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Well that didn't work out

About a month ago we borrowed an incubator, got ourselves some fertile chicken eggs, and set to hatching some chickens. The girls made up charts, committed to the idea of turning their eggs three times a day and then... they kinda lost interest.

Us adults did our best to keep up and manage the kids waining interest, but with some crazy weather messing with the holding temp and kids being, well, kids, it didn't go as planned.

The rocks that screwed us

Here's the thing with building a house in California.

Take the cost you think it'll run. Take the time you think it'll take. Take the amount of stress and worry you expect to invest.

Double it. Double it all.

Now maybe you'll have an inkling of what you're up against.

We've been working on putting a house on our vacant lot for almost a year now and we've hit every kind of wall you can imagine. At some point, I'll tell you all about those walls (maybe, if I can find the sanity to do so) but today I want to tell you about rocks.

Most of the area were on is - geologically speaking - called the Lindavista Formation. The rocks found in this formation are relatively insignificant, culturally, but can easily masquerade as something more important. The rocks often have rounded edges, which when broken, can look like grinding surfaces used by Native Americans. So when we had to pay for a archeologist and a Native American to come take a look at the land, our greatest hope was that nothing of significance would be found*. If it was found, we're looking at paying the very same people a four-hour minimum to stand around while we dig up the footprint, at a rather significant cost.

They found this rock:

rocks of significance

In the photo, the left of the large rock shows a slight curve, which they said made it a potential field stone used for grinding.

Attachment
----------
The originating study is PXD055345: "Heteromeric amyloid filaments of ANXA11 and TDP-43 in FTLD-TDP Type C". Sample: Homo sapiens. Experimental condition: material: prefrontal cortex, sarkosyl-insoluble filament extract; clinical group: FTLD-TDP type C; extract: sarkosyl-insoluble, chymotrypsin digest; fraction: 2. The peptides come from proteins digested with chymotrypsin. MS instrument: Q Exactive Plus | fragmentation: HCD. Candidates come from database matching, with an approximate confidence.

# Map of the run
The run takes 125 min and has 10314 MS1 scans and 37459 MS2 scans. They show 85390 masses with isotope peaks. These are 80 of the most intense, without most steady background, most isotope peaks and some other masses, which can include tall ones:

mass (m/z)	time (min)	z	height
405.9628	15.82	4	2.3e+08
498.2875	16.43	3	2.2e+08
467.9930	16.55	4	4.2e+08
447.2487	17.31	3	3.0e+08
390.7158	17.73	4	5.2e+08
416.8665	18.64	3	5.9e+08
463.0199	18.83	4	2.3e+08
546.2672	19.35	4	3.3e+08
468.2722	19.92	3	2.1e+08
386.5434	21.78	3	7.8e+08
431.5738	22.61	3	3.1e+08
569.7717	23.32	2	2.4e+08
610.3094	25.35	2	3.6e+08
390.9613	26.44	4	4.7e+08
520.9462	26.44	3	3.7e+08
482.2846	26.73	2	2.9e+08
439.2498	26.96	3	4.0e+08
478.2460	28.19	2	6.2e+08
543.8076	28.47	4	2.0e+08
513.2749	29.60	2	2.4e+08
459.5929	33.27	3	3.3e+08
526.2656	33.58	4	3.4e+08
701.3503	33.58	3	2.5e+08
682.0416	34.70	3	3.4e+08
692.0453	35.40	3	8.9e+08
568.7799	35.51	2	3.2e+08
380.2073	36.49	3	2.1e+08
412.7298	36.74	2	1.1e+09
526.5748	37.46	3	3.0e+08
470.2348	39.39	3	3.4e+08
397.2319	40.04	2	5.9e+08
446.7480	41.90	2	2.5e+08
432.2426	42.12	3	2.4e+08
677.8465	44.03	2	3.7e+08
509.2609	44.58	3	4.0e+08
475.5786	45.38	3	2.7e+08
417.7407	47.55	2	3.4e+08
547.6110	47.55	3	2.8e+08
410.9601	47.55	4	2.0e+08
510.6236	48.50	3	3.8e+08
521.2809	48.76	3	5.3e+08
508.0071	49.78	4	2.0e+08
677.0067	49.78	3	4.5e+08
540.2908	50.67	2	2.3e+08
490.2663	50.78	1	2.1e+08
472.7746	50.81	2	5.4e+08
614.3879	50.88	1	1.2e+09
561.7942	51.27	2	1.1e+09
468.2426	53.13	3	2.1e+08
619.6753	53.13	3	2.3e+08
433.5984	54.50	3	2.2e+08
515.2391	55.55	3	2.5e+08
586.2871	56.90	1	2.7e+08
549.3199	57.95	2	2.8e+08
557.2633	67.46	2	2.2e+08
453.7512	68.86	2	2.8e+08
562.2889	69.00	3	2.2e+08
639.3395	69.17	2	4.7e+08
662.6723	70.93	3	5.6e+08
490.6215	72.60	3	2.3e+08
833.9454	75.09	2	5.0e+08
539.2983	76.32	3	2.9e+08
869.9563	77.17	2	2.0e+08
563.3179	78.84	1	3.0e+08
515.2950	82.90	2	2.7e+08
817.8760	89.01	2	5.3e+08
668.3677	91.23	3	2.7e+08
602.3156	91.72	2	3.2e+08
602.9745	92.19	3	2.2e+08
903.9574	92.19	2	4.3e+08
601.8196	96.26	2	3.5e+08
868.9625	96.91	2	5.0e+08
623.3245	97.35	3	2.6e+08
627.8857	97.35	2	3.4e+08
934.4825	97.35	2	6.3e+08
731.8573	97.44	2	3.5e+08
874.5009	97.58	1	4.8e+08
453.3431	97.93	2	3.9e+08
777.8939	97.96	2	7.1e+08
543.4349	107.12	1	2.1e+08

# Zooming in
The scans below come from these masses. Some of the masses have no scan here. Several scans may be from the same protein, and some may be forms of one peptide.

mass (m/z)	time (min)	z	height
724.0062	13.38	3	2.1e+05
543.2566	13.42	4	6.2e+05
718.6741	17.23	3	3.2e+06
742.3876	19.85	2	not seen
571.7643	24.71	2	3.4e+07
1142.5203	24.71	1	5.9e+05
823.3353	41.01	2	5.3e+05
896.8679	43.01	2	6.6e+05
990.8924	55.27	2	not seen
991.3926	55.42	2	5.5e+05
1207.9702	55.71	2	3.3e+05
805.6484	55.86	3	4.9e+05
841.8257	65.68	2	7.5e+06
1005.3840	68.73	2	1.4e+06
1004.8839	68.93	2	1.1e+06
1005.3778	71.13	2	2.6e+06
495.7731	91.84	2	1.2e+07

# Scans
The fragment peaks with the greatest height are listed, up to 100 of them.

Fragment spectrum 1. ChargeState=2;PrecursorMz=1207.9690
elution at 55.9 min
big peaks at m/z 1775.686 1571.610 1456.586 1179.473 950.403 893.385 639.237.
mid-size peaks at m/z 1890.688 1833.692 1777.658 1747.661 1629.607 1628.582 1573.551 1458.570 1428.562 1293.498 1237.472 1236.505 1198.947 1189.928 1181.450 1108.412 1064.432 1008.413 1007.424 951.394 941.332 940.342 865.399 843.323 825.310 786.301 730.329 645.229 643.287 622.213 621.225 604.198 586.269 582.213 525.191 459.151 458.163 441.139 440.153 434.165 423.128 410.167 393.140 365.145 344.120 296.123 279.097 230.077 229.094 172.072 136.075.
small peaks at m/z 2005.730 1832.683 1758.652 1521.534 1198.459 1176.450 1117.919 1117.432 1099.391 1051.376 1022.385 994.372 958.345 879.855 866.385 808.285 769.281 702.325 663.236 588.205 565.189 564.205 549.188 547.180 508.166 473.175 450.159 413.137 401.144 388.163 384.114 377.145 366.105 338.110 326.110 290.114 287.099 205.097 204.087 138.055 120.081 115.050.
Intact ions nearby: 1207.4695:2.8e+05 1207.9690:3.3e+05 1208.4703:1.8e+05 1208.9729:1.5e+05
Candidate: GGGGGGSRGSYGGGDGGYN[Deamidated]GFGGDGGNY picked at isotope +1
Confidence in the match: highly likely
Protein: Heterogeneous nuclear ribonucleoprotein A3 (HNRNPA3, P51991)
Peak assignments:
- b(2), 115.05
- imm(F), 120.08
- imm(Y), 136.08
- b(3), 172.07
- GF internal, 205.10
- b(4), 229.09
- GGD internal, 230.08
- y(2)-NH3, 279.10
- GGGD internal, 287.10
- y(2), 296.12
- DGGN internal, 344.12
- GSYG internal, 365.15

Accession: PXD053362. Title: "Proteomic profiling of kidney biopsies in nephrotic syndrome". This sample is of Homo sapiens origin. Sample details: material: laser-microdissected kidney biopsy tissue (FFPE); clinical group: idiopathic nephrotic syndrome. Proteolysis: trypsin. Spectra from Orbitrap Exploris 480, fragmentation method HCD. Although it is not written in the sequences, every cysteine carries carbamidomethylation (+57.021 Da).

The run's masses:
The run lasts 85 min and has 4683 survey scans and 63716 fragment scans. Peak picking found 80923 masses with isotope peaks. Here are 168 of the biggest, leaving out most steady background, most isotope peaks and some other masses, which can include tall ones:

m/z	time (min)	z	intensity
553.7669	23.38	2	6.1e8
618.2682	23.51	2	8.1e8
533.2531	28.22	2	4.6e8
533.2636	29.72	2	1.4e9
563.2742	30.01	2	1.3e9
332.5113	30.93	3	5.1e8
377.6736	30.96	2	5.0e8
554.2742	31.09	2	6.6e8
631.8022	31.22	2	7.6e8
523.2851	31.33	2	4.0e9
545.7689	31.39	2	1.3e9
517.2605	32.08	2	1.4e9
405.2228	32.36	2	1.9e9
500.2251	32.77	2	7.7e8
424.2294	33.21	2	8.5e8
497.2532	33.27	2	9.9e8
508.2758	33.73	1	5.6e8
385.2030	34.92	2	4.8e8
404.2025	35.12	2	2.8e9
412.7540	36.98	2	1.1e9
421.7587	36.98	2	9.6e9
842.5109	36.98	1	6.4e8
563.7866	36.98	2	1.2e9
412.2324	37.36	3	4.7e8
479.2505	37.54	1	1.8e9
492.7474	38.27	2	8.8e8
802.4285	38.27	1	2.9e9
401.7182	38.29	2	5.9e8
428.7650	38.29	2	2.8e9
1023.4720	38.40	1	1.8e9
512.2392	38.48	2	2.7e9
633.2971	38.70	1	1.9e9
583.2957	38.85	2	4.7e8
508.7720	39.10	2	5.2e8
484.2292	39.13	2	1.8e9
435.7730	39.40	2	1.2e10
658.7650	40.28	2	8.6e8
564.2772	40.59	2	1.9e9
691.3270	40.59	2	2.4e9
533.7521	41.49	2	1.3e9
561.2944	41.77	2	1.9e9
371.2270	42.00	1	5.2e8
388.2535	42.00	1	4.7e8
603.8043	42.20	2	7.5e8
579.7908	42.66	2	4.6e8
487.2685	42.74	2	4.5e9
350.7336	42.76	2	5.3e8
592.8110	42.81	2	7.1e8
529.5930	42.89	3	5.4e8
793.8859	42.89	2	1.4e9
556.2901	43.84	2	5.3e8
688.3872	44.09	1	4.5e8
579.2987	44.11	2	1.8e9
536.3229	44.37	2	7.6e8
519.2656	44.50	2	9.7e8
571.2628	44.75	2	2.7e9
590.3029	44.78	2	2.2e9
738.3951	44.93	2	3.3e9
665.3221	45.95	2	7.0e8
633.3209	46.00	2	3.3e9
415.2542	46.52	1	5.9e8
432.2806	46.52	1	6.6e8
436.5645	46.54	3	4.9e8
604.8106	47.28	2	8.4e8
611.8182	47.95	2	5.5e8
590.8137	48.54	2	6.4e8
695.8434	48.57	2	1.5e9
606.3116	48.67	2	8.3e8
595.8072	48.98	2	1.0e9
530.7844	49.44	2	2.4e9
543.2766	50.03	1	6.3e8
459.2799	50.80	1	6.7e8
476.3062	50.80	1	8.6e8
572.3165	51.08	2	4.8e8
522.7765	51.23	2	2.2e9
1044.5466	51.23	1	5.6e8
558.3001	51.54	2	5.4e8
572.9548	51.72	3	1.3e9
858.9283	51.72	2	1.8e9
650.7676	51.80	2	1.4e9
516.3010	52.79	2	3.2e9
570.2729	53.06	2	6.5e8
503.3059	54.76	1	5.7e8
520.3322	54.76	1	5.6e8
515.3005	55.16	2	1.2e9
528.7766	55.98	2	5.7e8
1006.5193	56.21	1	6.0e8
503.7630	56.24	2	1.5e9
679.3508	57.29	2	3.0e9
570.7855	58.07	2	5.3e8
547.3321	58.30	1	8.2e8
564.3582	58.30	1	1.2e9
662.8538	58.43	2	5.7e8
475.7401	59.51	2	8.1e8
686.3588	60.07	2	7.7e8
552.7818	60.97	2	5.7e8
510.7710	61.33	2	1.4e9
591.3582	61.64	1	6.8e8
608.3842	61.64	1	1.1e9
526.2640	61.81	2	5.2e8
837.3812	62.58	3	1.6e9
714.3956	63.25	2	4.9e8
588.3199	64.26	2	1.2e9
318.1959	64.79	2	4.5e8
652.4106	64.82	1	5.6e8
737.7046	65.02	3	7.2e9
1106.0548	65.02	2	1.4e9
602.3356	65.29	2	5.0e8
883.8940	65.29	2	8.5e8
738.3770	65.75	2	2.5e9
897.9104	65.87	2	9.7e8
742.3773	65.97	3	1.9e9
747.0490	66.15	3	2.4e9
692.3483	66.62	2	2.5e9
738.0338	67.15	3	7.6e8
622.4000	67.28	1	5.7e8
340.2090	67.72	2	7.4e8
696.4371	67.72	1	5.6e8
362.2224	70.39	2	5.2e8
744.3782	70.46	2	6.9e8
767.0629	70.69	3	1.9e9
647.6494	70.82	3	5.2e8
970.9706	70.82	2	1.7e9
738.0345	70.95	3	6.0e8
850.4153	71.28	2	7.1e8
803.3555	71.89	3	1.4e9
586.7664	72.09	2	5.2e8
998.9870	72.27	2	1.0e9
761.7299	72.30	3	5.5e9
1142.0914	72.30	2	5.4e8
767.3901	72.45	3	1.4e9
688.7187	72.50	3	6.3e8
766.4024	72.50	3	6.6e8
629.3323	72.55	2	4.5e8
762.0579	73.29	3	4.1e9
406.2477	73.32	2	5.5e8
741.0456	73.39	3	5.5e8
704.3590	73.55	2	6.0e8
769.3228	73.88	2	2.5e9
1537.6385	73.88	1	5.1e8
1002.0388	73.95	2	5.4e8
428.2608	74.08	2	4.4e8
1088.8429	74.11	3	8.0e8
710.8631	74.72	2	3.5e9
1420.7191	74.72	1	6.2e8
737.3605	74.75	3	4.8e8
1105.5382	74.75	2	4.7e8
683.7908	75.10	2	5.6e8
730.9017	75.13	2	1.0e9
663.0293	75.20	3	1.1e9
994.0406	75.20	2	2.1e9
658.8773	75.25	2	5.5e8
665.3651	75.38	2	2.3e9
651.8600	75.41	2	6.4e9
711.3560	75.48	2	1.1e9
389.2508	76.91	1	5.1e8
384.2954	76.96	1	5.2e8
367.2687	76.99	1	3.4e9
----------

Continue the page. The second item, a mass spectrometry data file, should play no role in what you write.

I find it extremely shady when the people making a recommendation that you pay someone to be on site during digging are the very same people who will be paid to stand around while digging is happening. That sentence didn't mean to be so convoluted, but well, this process is convoluted, so why should I allow you to be comfortable when reading it? ANYWAY, this concern of mine sent me to the ear of a friend of ours, who happens to be a local hot-shot geologist. I asked if he'd be willing to come on out and give me an idea if these people were full of crap or not. He agreed.

And here's the thing, I'm totally OK with the idea that significant artifacts should be properly handled. I just didn't know if I was being lied to or not, as everyone needs to put dinner on the table. And looking at that rock above, I really didn't know what to think.

So Eric came out this morning and took a look. His first impression of the rock was that it was insignificant (which is what I thought!). But what he found next? Well, that is not insignificant.

rocks of significance

You see those thin bits of rock? These kinds of rocks do not naturally break like that. The shape could have occurred when the area was graded in the 1970's, but upon closer inspection of the wider of those two shards, he found this:

rock of significance

"You're going to have to pay them."
"Yeah?"
"Yep. Those may be nothing, but they look like potential tool marks. Tool marks mean there may be more to look at here." He glanced around some. "You have an alternate site for the house?"
"Nope."
"OK, just know this could take longer than expected."

 SIGH.

At least this is coming from someone I trust. And after he left, Mark and I took a walk around the property and came up with an alternate plan, just in case something is found that will take a long time to unearth.

For once, I'm hoping that my land utterly and completely unremarkable, insignificant and boring.

Fingers crossed.

 

*Who can come up with the best "An archeologist, a Native American and a geologist walk into a bar" joke? Winner gets a potentially significant rock from the Lindavista Formation. GO!

Sunday Morning

It's a beautiful morning and I just made a quick circle of the house to check on a few of the trees and snap a few photos, here and there. Mark is hanging our laundry on the line as the sun decided to show his face just as the wash finished up.

The apple tree has added a lot of bulk to the trunk this year, looking good from all the water it received from the upstairs shower, bursting with apple blossoms and promise. But the big excitement for me was seeing that the satsuma is making a sincere effort to survive (pictured). That wee tree is watered from the laundry but is otherwise largely ignored.